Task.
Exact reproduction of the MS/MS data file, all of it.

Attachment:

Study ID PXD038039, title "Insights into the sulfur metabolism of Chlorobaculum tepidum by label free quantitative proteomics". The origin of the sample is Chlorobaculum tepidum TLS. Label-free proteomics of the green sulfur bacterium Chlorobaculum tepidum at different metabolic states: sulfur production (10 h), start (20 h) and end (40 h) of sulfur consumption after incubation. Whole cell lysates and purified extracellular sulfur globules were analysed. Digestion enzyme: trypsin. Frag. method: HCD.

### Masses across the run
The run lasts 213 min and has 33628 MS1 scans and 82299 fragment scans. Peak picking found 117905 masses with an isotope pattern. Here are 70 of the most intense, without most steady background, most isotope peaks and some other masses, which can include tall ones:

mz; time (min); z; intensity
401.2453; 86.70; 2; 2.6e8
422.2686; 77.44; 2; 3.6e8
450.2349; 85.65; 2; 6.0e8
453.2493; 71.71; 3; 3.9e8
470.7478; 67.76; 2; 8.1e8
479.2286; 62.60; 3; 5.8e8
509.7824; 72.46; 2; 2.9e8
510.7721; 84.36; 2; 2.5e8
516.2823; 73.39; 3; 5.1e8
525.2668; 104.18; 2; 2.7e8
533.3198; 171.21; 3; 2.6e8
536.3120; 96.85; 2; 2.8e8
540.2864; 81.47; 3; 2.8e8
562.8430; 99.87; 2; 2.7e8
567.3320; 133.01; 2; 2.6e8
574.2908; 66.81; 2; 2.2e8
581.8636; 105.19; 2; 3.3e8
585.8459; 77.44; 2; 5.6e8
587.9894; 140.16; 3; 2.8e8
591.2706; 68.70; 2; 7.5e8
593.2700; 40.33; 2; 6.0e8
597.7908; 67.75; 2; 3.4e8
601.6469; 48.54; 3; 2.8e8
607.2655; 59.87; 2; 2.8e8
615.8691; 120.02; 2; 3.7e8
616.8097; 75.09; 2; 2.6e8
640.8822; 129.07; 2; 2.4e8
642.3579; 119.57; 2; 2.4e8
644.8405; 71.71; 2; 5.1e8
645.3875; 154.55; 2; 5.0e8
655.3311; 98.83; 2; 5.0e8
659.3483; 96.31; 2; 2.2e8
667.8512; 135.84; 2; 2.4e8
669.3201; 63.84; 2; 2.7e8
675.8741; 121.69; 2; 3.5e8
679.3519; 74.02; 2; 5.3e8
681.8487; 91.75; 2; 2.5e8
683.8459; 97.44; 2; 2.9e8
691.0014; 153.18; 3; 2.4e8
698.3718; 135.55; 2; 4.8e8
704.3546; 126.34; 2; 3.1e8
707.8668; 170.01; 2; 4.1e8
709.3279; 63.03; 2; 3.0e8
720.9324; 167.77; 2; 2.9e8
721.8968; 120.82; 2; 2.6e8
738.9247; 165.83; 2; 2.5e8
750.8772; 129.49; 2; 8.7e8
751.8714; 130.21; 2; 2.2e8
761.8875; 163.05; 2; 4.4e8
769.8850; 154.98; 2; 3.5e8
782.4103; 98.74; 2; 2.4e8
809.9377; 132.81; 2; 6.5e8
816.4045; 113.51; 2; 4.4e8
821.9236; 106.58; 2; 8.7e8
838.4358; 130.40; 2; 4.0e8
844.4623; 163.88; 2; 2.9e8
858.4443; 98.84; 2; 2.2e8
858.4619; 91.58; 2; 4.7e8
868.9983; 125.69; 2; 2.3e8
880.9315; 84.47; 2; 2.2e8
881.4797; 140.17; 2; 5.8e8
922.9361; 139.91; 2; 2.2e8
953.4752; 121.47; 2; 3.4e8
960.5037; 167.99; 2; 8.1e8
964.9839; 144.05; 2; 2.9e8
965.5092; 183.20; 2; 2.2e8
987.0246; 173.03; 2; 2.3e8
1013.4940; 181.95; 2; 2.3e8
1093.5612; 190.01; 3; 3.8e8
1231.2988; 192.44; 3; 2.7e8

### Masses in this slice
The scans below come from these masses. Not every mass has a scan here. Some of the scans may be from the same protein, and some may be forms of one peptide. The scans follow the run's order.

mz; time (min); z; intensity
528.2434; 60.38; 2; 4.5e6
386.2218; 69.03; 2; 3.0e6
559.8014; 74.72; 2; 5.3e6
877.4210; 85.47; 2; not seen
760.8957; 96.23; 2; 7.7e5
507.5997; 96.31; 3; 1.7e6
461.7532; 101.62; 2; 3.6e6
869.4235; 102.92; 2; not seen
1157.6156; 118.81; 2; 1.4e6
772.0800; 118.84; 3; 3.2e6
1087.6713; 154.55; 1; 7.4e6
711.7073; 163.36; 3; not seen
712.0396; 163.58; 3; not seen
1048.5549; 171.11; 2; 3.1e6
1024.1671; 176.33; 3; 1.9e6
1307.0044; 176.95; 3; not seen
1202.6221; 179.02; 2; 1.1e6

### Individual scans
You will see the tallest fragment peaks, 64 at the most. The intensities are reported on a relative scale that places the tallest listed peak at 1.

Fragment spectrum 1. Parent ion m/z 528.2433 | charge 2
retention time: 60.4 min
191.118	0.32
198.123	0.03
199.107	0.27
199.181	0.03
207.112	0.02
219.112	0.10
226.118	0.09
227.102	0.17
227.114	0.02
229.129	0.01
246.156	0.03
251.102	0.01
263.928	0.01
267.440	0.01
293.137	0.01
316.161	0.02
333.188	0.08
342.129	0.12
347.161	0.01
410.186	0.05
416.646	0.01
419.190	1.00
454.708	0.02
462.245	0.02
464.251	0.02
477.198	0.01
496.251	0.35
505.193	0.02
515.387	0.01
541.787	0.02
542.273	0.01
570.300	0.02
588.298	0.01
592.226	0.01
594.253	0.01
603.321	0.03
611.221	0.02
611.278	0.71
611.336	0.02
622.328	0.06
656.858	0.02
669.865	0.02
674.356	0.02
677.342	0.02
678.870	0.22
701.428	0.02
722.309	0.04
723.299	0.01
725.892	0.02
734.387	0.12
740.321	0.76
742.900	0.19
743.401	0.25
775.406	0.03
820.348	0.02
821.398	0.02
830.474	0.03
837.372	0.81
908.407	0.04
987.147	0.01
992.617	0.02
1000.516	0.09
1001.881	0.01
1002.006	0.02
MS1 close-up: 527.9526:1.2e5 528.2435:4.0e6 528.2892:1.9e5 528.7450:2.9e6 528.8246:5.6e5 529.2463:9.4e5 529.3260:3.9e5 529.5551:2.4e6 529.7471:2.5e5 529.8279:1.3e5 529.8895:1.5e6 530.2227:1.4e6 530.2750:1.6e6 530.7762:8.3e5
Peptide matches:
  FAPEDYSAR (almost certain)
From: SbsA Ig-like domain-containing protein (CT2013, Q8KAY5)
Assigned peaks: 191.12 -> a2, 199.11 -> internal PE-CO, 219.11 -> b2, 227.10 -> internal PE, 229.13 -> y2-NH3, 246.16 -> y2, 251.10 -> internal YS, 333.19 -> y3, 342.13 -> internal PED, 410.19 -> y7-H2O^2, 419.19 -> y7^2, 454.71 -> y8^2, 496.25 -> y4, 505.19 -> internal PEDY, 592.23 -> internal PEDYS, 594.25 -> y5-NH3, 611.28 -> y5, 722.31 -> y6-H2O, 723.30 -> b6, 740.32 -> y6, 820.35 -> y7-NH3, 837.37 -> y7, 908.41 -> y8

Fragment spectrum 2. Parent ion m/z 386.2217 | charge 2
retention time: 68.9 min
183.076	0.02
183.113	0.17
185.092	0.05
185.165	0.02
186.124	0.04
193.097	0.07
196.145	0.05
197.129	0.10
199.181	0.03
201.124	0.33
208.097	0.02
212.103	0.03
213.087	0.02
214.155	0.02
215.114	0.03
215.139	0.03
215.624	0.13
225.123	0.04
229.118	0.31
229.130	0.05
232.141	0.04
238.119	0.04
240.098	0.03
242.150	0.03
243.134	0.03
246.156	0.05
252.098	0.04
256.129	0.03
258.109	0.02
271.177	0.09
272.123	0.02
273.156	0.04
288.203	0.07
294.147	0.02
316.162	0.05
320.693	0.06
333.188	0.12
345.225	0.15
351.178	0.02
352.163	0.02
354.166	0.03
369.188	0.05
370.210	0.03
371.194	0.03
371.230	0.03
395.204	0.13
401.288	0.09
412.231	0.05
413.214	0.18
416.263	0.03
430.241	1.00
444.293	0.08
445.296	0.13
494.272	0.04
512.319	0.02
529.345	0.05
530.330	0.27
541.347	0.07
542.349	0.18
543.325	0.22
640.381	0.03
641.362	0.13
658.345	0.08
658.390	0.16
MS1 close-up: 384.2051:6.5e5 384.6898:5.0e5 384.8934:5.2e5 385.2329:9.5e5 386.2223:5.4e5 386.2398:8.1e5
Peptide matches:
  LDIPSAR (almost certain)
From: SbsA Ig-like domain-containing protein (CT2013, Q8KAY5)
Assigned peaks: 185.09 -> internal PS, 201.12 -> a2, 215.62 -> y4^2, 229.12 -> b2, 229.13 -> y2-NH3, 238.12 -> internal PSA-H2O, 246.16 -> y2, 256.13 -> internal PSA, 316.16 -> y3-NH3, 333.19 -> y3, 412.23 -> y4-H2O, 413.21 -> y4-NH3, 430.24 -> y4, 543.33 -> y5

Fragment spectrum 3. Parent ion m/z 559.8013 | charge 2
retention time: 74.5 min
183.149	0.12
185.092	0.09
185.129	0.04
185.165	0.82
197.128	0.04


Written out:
Study ID PXD038039, title "Insights into the sulfur metabolism of Chlorobaculum tepidum by label free quantitative proteomics". The origin of the sample is Chlorobaculum tepidum TLS. Label-free proteomics of the green sulfur bacterium Chlorobaculum tepidum at different metabolic states: sulfur production (10 h), start (20 h) and end (40 h) of sulfur consumption after incubation. Whole cell lysates and purified extracellular sulfur globules were analysed. Digestion enzyme: trypsin. Frag. method: HCD.

### Masses across the run
The run lasts 213 min and has 33628 MS1 scans and 82299 fragment scans. Peak picking found 117905 masses with an isotope pattern. Here are 70 of the most intense, without most steady background, most isotope peaks and some other masses, which can include tall ones:

mz; time (min); z; intensity
401.2453; 86.70; 2; 2.6e8
422.2686; 77.44; 2; 3.6e8
450.2349; 85.65; 2; 6.0e8
453.2493; 71.71; 3; 3.9e8
470.7478; 67.76; 2; 8.1e8
479.2286; 62.60; 3; 5.8e8
509.7824; 72.46; 2; 2.9e8
510.7721; 84.36; 2; 2.5e8
516.2823; 73.39; 3; 5.1e8
525.2668; 104.18; 2; 2.7e8
533.3198; 171.21; 3; 2.6e8
536.3120; 96.85; 2; 2.8e8
540.2864; 81.47; 3; 2.8e8
562.8430; 99.87; 2; 2.7e8
567.3320; 133.01; 2; 2.6e8
574.2908; 66.81; 2; 2.2e8
581.8636; 105.19; 2; 3.3e8
585.8459; 77.44; 2; 5.6e8
587.9894; 140.16; 3; 2.8e8
591.2706; 68.70; 2; 7.5e8
593.2700; 40.33; 2; 6.0e8
597.7908; 67.75; 2; 3.4e8
601.6469; 48.54; 3; 2.8e8
607.2655; 59.87; 2; 2.8e8
615.8691; 120.02; 2; 3.7e8
616.8097; 75.09; 2; 2.6e8
640.8822; 129.07; 2; 2.4e8
642.3579; 119.57; 2; 2.4e8
644.8405; 71.71; 2; 5.1e8
645.3875; 154.55; 2; 5.0e8
655.3311; 98.83; 2; 5.0e8
659.3483; 96.31; 2; 2.2e8
667.8512; 135.84; 2; 2.4e8
669.3201; 63.84; 2; 2.7e8
675.8741; 121.69; 2; 3.5e8
679.3519; 74.02; 2; 5.3e8
681.8487; 91.75; 2; 2.5e8
683.8459; 97.44; 2; 2.9e8
691.0014; 153.18; 3; 2.4e8
698.3718; 135.55; 2; 4.8e8
704.3546; 126.34; 2; 3.1e8
707.8668; 170.01; 2; 4.1e8
709.3279; 63.03; 2; 3.0e8
720.9324; 167.77; 2; 2.9e8
721.8968; 120.82; 2; 2.6e8
738.9247; 165.83; 2; 2.5e8
750.8772; 129.49; 2; 8.7e8
751.8714; 130.21; 2; 2.2e8
761.8875; 163.05; 2; 4.4e8
769.8850; 154.98; 2; 3.5e8
782.4103; 98.74; 2; 2.4e8
809.9377; 132.81; 2; 6.5e8
816.4045; 113.51; 2; 4.4e8
821.9236; 106.58; 2; 8.7e8
838.4358; 130.40; 2; 4.0e8
844.4623; 163.88; 2; 2.9e8
858.4443; 98.84; 2; 2.2e8
858.4619; 91.58; 2; 4.7e8
868.9983; 125.69; 2; 2.3e8
880.9315; 84.47; 2; 2.2e8
881.4797; 140.17; 2; 5.8e8
922.9361; 139.91; 2; 2.2e8
953.4752; 121.47; 2; 3.4e8
960.5037; 167.99; 2; 8.1e8
964.9839; 144.05; 2; 2.9e8
965.5092; 183.20; 2; 2.2e8
987.0246; 173.03; 2; 2.3e8
1013.4940; 181.95; 2; 2.3e8
1093.5612; 190.01; 3; 3.8e8
1231.2988; 192.44; 3; 2.7e8

### Masses in this slice
The scans below come from these masses. Not every mass has a scan here. Some of the scans may be from the same protein, and some may be forms of one peptide. The scans follow the run's order.

mz; time (min); z; intensity
528.2434; 60.38; 2; 4.5e6
386.2218; 69.03; 2; 3.0e6
559.8014; 74.72; 2; 5.3e6
877.4210; 85.47; 2; not seen
760.8957; 96.23; 2; 7.7e5
507.5997; 96.31; 3; 1.7e6
461.7532; 101.62; 2; 3.6e6
869.4235; 102.92; 2; not seen
1157.6156; 118.81; 2; 1.4e6
772.0800; 118.84; 3; 3.2e6
1087.6713; 154.55; 1; 7.4e6
711.7073; 163.36; 3; not seen
712.0396; 163.58; 3; not seen
1048.5549; 171.11; 2; 3.1e6
1024.1671; 176.33; 3; 1.9e6
1307.0044; 176.95; 3; not seen
1202.6221; 179.02; 2; 1.1e6

### Individual scans
You will see the tallest fragment peaks, 64 at the most. The intensities are reported on a relative scale that places the tallest listed peak at 1.

Fragment spectrum 1. Parent ion m/z 528.2433 | charge 2
retention time: 60.4 min
191.118	0.32
198.123	0.03
199.107	0.27
199.181	0.03
207.112	0.02
219.112	0.10
226.118	0.09
227.102	0.17
227.114	0.02
229.129	0.01
246.156	0.03
251.102	0.01
263.928	0.01
267.440	0.01
293.137	0.01
316.161	0.02
333.188	0.08
342.129	0.12
347.161	0.01
410.186	0.05
416.646	0.01
419.190	1.00
454.708	0.02
462.245	0.02
464.251	0.02
477.198	0.01
496.251	0.35
505.193	0.02
515.387	0.01
541.787	0.02
542.273	0.01
570.300	0.02
588.298	0.01
592.226	0.01
594.253	0.01
603.321	0.03
611.221	0.02
611.278	0.71
611.336	0.02
622.328	0.06
656.858	0.02
669.865	0.02
674.356	0.02
677.342	0.02
678.870	0.22
701.428	0.02
722.309	0.04
723.299	0.01
725.892	0.02
734.387	0.12
740.321	0.76
742.900	0.19
743.401	0.25
775.406	0.03
820.348	0.02
821.398	0.02
830.474	0.03
837.372	0.81
908.407	0.04
987.147	0.01
992.617	0.02
1000.516	0.09
1001.881	0.01
1002.006	0.02
MS1 close-up: 527.9526:1.2e5 528.2435:4.0e6 528.2892:1.9e5 528.7450:2.9e6 528.8246:5.6e5 529.2463:9.4e5 529.3260:3.9e5 529.5551:2.4e6 529.7471:2.5e5 529.8279:1.3e5 529.8895:1.5e6 530.2227:1.4e6 530.2750:1.6e6 530.7762:8.3e5
Peptide matches:
  FAPEDYSAR (almost certain)
From: SbsA Ig-like domain-containing protein (CT2013, Q8KAY5)
Assigned peaks: 191.12 -> a2, 199.11 -> internal PE-CO, 219.11 -> b2, 227.10 -> internal PE, 229.13 -> y2-NH3, 246.16 -> y2, 251.10 -> internal YS, 333.19 -> y3, 342.13 -> internal PED, 410.19 -> y7-H2O^2, 419.19 -> y7^2, 454.71 -> y8^2, 496.25 -> y4, 505.19 -> internal PEDY, 592.23 -> internal PEDYS, 594.25 -> y5-NH3, 611.28 -> y5, 722.31 -> y6-H2O, 723.30 -> b6, 740.32 -> y6, 820.35 -> y7-NH3, 837.37 -> y7, 908.41 -> y8

Fragment spectrum 2. Parent ion m/z 386.2217 | charge 2
retention time: 68.9 min
183.076	0.02
183.113	0.17
185.092	0.05
185.165	0.02
186.124	0.04
193.097	0.07
196.145	0.05
197.129	0.10
199.181	0.03
201.124	0.33
208.097	0.02
212.103	0.03
213.087	0.02
214.155	0.02
215.114	0.03
215.139	0.03
215.624	0.13
225.123	0.04
229.118	0.31
229.130	0.05
232.141	0.04
238.119	0.04
240.098	0.03
242.150	0.03
243.134	0.03
246.156	0.05
252.098	0.04
256.129	0.03
258.109	0.02
271.177	0.09
272.123	0.02
273.156	0.04
288.203	0.07
294.147	0.02
316.162	0.05
320.693	0.06
333.188	0.12
345.225	0.15
351.178	0.02
352.163	0.02
354.166	0.03
369.188	0.05
370.210	0.03
371.194	0.03
371.230	0.03
395.204	0.13
401.288	0.09
412.231	0.05
413.214	0.18
416.263	0.03
430.241	1.00
444.293	0.08
445.296	0.13
494.272	0.04
512.319	0.02
529.345	0.05
530.330	0.27
541.347	0.07
542.349	0.18
543.325	0.22
640.381	0.03
641.362	0.13
658.345	0.08
658.390	0.16
MS1 close-up: 384.2051:6.5e5 384.6898:5.0e5 384.8934:5.2e5 385.2329:9.5e5 386.2223:5.4e5 386.2398:8.1e5
Peptide matches:
  LDIPSAR (almost certain)
From: SbsA Ig-like domain-containing protein (CT2013, Q8KAY5)
Assigned peaks: 185.09 -> internal PS, 201.12 -> a2, 215.62 -> y4^2, 229.12 -> b2, 229.13 -> y2-NH3, 238.12 -> internal PSA-H2O, 246.16 -> y2, 256.13 -> internal PSA, 316.16 -> y3-NH3, 333.19 -> y3, 412.23 -> y4-H2O, 413.21 -> y4-NH3, 430.24 -> y4, 543.33 -> y5

Fragment spectrum 3. Parent ion m/z 559.8013 | charge 2
retention time: 74.5 min
183.149	0.12
185.092	0.09
185.129	0.04
185.165	0.82
197.128	0.04